For example, assume that operation #5 (Tool J) and operation #6 (Tool K and Tool L), due to the traditional commonality analysis or from past experience, are unlikely to generate failure, then they can be removed from consideration in the integrated commonality analysis. Further, assume that the traditional commonality analysis determined that Tool B of Operation #1, Tool E of Operation #2, Tool F of Operation #3, and Tool G of Operation #4 have historically been found to have higher wafer defect rates. These tools are then were likely candidates that could have produced the failure signature. The operation/tool list including the likely candidates is designated the “Candidate Operation/Tool List”. In this example, initially the “Candidate Operation/Tool List” includes Operation #1/Tool B, Operation #2/Tool E, Operation #3/Tool F, and Operation #4/Tool G.
Next, there is an option to exclude the single tool operation from the integrated commonality analysis. The remaining operations under consideration are shown in Table 2. Because Operations #3, #5, and #6 are excluded from consideration, the Candidate Operation/Tool List is left with only Operation #1/Tool B, Operation #2/Tool E, and Operation #4/Tool G.
Define the lot lists for Operation #1/Tool B, Operation #2/Tool E and Operation #4/Tool G as Lot List B, Lot List E, and Lot List G.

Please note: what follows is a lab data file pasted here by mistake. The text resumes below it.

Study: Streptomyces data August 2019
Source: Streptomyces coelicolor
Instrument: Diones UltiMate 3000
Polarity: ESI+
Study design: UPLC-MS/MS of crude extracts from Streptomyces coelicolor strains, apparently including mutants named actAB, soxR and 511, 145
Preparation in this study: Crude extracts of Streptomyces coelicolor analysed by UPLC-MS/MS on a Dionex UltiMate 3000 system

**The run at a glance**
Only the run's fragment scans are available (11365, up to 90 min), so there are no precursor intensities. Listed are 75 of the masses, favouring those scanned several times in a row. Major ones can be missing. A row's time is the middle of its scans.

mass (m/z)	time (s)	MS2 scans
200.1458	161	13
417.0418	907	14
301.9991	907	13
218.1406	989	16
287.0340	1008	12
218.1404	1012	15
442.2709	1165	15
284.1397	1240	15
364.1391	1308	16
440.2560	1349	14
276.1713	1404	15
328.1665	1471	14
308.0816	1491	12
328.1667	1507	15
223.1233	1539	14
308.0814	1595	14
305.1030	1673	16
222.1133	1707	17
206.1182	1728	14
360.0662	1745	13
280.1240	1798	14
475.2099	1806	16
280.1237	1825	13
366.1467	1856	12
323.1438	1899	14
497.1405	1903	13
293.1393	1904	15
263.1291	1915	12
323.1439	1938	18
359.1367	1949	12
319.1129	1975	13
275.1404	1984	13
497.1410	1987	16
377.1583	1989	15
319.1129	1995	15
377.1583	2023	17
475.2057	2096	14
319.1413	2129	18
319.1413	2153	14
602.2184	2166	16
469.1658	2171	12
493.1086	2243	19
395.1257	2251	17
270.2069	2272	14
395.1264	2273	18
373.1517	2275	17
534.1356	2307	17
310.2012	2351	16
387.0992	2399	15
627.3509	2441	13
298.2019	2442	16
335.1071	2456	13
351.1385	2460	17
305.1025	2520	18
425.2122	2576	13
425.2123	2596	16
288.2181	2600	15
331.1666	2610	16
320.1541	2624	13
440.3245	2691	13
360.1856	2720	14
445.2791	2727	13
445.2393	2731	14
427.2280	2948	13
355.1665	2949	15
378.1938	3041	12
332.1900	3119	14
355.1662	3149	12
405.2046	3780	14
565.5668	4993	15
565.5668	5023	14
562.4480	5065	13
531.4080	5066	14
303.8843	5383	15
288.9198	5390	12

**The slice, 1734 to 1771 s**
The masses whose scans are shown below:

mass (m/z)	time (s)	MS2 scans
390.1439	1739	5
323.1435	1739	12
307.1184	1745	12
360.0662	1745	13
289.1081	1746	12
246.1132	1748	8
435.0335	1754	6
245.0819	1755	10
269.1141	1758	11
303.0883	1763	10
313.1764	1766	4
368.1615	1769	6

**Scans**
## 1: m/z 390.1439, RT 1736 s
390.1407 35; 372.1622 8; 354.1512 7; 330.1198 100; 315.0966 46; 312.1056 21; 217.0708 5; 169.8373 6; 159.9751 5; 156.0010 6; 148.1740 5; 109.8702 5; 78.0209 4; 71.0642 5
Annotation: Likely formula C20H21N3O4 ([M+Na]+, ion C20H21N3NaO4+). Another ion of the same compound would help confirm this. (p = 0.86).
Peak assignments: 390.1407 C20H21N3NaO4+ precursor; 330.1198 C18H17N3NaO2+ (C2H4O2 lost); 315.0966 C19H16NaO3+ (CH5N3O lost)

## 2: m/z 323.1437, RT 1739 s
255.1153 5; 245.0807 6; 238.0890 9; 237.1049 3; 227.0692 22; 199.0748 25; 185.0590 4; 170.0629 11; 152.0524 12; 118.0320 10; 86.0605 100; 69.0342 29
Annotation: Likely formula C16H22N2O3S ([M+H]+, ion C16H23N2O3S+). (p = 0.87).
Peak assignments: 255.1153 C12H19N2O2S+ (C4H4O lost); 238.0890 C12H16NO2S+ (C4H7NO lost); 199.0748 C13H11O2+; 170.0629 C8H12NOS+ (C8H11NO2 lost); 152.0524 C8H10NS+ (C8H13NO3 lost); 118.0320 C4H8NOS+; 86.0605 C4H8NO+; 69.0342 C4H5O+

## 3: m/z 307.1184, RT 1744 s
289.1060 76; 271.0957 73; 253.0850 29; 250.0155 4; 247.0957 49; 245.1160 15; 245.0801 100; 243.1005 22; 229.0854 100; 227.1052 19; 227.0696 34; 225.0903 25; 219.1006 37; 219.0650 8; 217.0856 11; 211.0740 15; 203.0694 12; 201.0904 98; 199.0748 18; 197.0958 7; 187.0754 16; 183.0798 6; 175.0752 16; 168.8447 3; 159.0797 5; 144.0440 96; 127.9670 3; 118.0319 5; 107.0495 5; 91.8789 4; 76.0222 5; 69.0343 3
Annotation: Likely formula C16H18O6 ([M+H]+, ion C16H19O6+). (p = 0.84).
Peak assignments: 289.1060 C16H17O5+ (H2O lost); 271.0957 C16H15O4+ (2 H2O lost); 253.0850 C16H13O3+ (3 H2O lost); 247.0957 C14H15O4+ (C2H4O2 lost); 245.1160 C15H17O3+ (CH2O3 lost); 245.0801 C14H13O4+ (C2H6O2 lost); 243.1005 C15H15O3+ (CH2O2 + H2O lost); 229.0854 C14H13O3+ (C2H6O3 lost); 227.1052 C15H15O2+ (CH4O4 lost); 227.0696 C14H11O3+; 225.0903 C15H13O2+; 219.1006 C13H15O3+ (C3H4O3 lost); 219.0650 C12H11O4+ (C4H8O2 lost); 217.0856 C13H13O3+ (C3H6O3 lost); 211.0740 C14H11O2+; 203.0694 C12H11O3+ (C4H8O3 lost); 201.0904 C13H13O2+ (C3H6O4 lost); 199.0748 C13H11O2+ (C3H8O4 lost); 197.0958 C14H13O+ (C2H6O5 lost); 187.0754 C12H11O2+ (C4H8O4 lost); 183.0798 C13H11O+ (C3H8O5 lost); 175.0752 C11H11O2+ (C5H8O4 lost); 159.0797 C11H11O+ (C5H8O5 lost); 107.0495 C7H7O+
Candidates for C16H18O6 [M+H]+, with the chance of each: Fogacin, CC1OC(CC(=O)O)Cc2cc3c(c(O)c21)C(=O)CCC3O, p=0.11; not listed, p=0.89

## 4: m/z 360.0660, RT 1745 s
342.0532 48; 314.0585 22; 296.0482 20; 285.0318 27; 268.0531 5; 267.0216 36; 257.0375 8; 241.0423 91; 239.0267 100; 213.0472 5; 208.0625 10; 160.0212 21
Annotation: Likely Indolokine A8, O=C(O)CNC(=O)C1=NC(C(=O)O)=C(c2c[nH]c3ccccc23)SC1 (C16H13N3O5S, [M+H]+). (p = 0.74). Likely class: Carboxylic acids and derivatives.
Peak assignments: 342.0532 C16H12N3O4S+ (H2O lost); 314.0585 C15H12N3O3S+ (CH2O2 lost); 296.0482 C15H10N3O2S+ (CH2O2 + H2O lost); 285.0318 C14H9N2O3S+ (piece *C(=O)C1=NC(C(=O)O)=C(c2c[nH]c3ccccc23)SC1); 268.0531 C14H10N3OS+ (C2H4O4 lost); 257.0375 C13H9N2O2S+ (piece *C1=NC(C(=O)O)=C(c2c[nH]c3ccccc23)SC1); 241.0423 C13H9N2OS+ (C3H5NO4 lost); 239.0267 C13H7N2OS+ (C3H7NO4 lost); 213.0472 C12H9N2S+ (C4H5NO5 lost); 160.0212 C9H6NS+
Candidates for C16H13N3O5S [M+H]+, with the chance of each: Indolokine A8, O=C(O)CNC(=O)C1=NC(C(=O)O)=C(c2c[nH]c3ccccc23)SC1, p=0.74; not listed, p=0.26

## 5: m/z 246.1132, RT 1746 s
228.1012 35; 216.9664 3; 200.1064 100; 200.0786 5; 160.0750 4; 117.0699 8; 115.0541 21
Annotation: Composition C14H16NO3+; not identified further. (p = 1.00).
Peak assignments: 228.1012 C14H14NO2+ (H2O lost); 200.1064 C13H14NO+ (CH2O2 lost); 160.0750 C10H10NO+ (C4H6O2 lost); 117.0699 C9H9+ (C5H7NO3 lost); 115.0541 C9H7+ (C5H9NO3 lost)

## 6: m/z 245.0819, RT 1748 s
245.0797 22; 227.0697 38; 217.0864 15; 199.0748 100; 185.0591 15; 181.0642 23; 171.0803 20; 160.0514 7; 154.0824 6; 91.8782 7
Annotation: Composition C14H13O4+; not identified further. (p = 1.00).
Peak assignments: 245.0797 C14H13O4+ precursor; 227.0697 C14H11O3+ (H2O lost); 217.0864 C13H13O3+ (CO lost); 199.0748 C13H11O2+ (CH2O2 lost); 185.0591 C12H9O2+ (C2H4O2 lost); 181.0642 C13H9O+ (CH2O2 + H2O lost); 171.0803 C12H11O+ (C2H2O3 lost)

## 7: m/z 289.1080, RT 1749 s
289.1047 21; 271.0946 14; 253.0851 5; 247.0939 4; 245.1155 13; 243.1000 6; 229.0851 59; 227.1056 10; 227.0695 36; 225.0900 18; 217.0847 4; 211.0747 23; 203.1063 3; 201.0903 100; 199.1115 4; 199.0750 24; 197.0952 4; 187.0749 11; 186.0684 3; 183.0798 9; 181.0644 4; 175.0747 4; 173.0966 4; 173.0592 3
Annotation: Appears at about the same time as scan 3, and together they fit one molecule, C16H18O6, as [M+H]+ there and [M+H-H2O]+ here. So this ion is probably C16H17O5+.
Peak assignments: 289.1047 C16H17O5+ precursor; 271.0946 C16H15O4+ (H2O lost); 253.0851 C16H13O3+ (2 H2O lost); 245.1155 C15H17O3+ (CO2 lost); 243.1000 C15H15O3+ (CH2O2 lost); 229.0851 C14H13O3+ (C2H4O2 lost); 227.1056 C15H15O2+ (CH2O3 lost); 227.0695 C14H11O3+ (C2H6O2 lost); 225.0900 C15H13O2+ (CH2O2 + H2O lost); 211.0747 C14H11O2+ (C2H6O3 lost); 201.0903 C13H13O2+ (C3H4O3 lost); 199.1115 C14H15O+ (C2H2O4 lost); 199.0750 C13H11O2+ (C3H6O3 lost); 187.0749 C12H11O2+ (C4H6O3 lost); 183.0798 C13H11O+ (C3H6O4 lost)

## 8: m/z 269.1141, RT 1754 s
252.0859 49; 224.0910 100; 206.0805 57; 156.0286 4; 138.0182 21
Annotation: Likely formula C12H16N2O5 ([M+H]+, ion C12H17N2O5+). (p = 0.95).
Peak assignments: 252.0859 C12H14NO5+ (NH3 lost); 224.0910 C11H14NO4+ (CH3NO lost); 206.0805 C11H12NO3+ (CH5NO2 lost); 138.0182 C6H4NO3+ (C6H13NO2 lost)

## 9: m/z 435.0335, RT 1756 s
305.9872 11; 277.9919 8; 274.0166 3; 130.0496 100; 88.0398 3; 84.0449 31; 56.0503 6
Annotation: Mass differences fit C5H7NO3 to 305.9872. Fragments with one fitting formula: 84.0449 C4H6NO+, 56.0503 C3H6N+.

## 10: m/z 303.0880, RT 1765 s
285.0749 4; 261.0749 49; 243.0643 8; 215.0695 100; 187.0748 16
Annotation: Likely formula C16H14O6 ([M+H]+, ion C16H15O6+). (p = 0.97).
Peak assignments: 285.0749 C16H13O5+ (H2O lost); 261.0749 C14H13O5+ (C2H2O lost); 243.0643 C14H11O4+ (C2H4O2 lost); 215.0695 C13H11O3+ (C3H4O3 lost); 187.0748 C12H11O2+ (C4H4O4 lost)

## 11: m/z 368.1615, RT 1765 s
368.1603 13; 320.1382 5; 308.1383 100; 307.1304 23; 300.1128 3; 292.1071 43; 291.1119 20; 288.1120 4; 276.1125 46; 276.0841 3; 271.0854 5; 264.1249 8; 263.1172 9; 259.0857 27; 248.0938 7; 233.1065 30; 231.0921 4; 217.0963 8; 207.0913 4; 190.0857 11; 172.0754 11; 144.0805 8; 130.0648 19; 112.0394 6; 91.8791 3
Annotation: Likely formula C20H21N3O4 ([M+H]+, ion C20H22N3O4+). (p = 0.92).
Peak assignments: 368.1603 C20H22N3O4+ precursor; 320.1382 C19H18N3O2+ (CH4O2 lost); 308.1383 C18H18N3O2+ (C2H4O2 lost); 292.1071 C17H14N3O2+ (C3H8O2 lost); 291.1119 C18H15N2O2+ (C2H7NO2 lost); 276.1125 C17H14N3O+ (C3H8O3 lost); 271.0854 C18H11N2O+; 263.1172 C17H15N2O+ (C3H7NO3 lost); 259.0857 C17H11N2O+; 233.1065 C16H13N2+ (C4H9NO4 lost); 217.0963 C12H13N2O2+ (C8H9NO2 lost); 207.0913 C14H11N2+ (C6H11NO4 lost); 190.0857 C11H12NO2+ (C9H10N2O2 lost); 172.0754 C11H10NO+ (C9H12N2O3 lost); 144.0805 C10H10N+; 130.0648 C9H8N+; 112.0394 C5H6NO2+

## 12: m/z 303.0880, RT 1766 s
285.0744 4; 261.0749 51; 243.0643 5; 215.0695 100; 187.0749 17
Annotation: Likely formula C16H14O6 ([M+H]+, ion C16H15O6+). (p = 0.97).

To determine the strength of coupling between any two tools among the Candidate Operation/Tool List, each operation/tool is in turn selected as the primary operation/tool. The remaining tools are in turn selected as the secondary operation/tool. Assume that initially operation #1/Tool B is selected as the primary operation/tool, and Operation #2/Tool E is selected as the secondary operation/tool. Lot List B includes the wafer lots that were processed by operation #1/Tool B during a certain “begin” and “end” period. Lot List E includes the wafer lots processed by operation #2/Tool E during that same period. A Lot List EB is generated by taking the Lot List E and removing the lots that do not belong to Lot List B. Thus, Lot List EB represents the wafer lots that are processed by both Tools E and B. The cumulative value for Lot List EB is generated by sequentially summing the weight values of the wafer lots in the Lot List EB, and keeping the cumulative value above or equal to zero. The peak cumulative value is the maximum of the cumulative value generated during the summation process. In this example, the cumulative value is designated as Max_BE. The greater the value of Max_BE, the greater the contribution to the failure signature by the combination of Tools B and E.